Though originally meant for self-built cars, the Private Competitors race became a popular Brooklands event
Among the handicap races at Brooklands there was one which was titled the Private Competitors Handicap. It must have been very difficult to decide what cars were eligible and what were not, because it was intended that only cars built by the competitor would qualify. But it hardly seemed this could be put into execution, however conscientious the scrutineers were, because the Private Competitor event could hardly expect that every entrant would drive a car of his own make.
The first of these races opened the 1922 Easter Meeting and was won by Count Zborowski from scratch in the Ballot, his standing lap at 94.64mph, his flying lap at 108.98mph, and he won at 101mph from Champion’s Schneider and Meeson’s Sunbeam. Then in the May meeting Brocklebank’s GP Peugeot won at 92.33mph, lapping at 99.21mph in front of Messon’s Sunbeam which made 86.77mph, and Rampon’s Fiat lapping at 96.15mph. Meeson’s second place earned him an 18sec handicap in the next race, the ’90 Short’. Brocklebank repeated his success in the Whitsun Private Handicap Race, lapping at 107.1mph from Zborowski’s GP Mercedes which did 104.19mph.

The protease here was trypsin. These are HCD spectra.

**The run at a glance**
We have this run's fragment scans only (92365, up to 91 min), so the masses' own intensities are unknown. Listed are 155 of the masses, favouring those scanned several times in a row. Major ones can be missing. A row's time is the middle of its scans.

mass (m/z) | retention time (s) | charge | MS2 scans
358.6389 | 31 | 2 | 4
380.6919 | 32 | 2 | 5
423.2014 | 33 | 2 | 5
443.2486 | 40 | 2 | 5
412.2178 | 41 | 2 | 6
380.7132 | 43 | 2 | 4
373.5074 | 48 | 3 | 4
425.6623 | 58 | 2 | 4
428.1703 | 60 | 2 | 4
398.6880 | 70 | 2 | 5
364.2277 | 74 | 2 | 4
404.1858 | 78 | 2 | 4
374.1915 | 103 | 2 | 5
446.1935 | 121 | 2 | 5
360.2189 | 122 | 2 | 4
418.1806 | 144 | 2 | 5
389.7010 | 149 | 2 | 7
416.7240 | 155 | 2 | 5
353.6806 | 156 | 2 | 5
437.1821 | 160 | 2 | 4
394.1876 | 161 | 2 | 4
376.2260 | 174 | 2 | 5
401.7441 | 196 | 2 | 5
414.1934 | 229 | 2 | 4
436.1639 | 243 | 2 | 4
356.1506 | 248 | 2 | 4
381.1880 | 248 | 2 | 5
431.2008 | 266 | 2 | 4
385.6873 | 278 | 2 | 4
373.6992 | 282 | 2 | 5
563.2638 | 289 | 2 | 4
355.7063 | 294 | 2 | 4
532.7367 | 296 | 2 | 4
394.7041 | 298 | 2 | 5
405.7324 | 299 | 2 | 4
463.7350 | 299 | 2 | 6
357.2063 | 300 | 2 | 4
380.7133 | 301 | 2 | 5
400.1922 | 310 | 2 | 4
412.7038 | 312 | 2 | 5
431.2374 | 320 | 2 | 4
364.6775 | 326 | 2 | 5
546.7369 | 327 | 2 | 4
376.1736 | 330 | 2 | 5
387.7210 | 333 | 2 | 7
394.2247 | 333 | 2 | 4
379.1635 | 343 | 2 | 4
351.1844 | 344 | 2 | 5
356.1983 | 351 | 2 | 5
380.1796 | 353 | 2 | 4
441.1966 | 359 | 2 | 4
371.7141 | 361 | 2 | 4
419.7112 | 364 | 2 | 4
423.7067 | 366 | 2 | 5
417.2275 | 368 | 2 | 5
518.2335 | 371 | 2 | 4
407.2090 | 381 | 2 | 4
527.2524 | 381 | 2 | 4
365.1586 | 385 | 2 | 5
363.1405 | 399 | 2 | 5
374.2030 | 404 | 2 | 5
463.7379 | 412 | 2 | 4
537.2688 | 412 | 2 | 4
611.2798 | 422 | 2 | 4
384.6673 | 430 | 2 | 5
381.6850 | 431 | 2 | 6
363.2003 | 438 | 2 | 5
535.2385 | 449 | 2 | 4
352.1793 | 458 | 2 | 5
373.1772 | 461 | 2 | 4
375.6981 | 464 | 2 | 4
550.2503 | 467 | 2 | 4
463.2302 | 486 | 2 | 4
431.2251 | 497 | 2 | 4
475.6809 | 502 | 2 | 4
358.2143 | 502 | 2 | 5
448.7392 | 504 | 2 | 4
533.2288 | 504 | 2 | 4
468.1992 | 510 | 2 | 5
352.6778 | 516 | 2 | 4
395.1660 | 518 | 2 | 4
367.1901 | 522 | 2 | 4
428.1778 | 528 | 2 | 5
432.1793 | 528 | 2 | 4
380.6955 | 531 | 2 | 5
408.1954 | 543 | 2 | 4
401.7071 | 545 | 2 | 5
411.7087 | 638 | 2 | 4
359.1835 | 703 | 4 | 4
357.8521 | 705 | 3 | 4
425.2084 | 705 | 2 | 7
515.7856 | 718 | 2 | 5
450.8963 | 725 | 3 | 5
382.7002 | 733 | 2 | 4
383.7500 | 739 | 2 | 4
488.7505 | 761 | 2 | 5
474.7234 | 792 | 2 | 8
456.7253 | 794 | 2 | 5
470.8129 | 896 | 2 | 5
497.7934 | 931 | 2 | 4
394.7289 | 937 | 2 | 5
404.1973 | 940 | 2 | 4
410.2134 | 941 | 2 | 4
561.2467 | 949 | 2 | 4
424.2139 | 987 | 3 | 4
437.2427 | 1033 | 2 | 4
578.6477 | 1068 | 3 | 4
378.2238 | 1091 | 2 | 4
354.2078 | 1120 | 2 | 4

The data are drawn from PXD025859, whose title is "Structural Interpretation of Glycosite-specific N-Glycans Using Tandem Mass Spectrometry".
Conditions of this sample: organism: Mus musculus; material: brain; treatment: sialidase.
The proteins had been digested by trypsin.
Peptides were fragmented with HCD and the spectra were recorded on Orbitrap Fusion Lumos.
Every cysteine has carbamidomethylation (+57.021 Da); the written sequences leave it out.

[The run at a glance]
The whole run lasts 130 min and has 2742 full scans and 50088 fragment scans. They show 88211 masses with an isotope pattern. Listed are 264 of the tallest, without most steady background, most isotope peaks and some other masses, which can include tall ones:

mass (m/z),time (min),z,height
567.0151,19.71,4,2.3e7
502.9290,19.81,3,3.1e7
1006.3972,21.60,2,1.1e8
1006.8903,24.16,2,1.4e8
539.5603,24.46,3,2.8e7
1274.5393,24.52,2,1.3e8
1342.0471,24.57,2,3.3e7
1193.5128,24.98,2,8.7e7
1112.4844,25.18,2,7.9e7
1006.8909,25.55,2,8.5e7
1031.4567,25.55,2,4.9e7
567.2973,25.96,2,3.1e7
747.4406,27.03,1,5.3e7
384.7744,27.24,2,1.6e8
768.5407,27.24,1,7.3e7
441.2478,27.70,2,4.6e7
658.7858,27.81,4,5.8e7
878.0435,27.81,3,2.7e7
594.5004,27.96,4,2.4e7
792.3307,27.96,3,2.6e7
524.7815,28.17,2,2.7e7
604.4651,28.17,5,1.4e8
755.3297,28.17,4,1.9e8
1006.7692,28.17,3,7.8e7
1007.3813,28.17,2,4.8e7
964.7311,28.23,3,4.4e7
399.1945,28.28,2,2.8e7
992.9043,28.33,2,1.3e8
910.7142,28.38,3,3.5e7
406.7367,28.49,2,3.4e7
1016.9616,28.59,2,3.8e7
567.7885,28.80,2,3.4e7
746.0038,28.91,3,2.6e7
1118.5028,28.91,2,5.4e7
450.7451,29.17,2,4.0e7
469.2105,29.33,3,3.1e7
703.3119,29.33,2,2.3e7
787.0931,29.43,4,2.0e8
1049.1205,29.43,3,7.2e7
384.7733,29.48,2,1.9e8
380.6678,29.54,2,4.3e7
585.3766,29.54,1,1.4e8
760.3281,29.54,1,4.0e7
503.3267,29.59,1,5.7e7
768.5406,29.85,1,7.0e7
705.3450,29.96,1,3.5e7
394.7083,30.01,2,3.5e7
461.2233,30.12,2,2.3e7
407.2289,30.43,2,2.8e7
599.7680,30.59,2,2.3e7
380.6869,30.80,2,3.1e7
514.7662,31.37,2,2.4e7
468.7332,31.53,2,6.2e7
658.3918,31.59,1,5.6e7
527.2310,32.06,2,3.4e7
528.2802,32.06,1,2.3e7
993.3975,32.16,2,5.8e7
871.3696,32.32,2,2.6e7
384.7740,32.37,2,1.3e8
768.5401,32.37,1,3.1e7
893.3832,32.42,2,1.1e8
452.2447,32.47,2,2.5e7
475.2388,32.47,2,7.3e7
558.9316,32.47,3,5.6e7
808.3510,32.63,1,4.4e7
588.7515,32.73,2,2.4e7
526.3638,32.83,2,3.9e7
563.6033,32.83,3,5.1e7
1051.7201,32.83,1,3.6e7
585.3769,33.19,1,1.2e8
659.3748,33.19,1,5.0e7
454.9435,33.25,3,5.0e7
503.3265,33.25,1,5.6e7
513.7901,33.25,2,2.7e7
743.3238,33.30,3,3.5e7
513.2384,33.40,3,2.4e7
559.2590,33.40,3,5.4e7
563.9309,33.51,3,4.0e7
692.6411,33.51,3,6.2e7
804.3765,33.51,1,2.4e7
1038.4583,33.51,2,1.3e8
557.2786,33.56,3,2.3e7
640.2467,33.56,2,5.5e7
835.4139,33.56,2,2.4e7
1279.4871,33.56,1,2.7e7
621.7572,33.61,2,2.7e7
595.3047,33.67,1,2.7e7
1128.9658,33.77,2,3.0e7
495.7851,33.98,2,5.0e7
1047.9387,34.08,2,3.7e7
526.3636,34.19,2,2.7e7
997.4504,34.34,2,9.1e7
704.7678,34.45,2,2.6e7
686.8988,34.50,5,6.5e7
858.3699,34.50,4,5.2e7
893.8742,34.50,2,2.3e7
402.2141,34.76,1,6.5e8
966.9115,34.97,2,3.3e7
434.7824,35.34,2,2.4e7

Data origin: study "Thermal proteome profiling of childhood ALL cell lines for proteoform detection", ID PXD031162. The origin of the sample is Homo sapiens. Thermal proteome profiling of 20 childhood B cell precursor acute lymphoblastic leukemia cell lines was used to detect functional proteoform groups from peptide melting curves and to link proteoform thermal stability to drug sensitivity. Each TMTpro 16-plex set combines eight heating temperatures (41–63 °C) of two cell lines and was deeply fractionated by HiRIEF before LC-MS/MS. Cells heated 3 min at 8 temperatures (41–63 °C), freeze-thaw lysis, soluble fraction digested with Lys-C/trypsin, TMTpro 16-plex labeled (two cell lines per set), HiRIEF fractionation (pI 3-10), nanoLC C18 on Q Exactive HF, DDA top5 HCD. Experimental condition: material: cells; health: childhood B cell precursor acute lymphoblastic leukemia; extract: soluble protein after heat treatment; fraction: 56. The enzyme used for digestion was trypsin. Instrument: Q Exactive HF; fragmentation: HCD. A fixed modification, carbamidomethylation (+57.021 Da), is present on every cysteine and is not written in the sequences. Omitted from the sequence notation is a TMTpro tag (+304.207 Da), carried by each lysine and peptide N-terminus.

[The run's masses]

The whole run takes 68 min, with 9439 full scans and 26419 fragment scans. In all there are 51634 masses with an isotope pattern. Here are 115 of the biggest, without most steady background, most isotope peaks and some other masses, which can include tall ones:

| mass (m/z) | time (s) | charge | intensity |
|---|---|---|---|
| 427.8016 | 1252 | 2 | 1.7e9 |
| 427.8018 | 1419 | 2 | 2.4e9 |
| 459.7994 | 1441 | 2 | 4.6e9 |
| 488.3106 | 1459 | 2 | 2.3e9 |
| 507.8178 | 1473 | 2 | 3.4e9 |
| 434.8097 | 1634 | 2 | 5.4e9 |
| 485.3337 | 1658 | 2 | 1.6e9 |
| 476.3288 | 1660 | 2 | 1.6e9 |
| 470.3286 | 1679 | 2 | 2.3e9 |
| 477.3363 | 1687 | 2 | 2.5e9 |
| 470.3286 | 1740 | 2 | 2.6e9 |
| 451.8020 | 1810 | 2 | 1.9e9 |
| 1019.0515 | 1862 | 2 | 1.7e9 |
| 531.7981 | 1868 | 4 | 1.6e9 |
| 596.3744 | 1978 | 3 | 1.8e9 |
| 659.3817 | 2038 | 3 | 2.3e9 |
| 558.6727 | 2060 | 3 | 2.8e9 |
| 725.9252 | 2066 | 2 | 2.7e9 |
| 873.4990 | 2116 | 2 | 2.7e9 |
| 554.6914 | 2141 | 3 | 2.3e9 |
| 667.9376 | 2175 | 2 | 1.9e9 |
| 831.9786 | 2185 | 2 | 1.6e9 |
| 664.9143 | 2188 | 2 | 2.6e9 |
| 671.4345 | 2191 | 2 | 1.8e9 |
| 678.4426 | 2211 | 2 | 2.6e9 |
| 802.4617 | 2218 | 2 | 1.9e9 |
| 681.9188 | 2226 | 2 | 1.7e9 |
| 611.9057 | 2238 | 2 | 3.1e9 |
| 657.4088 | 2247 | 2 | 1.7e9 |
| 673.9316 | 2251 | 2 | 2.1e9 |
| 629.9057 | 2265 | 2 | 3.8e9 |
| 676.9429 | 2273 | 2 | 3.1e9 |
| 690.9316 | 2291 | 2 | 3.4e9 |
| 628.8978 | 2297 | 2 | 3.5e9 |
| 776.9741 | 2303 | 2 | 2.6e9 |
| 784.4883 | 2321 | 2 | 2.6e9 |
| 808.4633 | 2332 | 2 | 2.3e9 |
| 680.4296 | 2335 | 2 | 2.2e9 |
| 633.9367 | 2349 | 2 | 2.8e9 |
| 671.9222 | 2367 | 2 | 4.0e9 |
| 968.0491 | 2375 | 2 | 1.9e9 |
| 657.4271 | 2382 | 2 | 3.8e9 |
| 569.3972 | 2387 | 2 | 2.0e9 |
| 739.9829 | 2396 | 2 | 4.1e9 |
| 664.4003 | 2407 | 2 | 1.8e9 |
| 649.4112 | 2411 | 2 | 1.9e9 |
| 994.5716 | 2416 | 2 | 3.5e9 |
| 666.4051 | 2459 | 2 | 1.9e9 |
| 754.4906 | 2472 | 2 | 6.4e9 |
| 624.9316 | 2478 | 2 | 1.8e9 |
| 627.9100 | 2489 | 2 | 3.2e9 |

As Whitsun had come in June there was no Midsummer meeting. The next event took place on August Bank Holiday and again the first race was the Private Competitors Handicap, with Rampon’s Fiat lapping at 100.41mph and
winning from Lt Grey’s standard twoseater ABC and Barlow’s 3-litre Bentley. Brocklebank took his third win of the Private Competitors Handicap at the Autumn Meeting in the Berliet, lapping at 82.73mph, and Rampon’s Fiat did 105.29mph to get second place. Barlow’s Bentley finished third lapping at 91.89mph.
In 1923 the opening meeting was again the Private Competitors Handicap race, but this one was rather tame with Alfred Moss, father of Stirling, winning in his Crouch at a mere 65.45mph from Samuelson’s ‘limit’ FS with 63.19mph. At the Whitsun Meeting Captain Douglas proved a well-placed newcomer in the Aston Martin, lapping at nearly 84.5mph, Eyston in a twin-cam Aston Martin lapped at 93.79mph, and Barlow’s 3-litre Bentley took third position with 94.33mph. At the June Meeting there was no Private Competitors Handicap race but the event resumed again at the August Bank Holiday Meeting with Buchanan winning in his Horstman, lapping at 83.14mph and passing both Randall’s Talbot, which was only doing 68.22mph, and Howey’s Leyland which pulled out a lap of 115.82mph, having motored through a dramatic skid because it was forced too high on the banking. The car slid broadside between two other competitors before control was regained.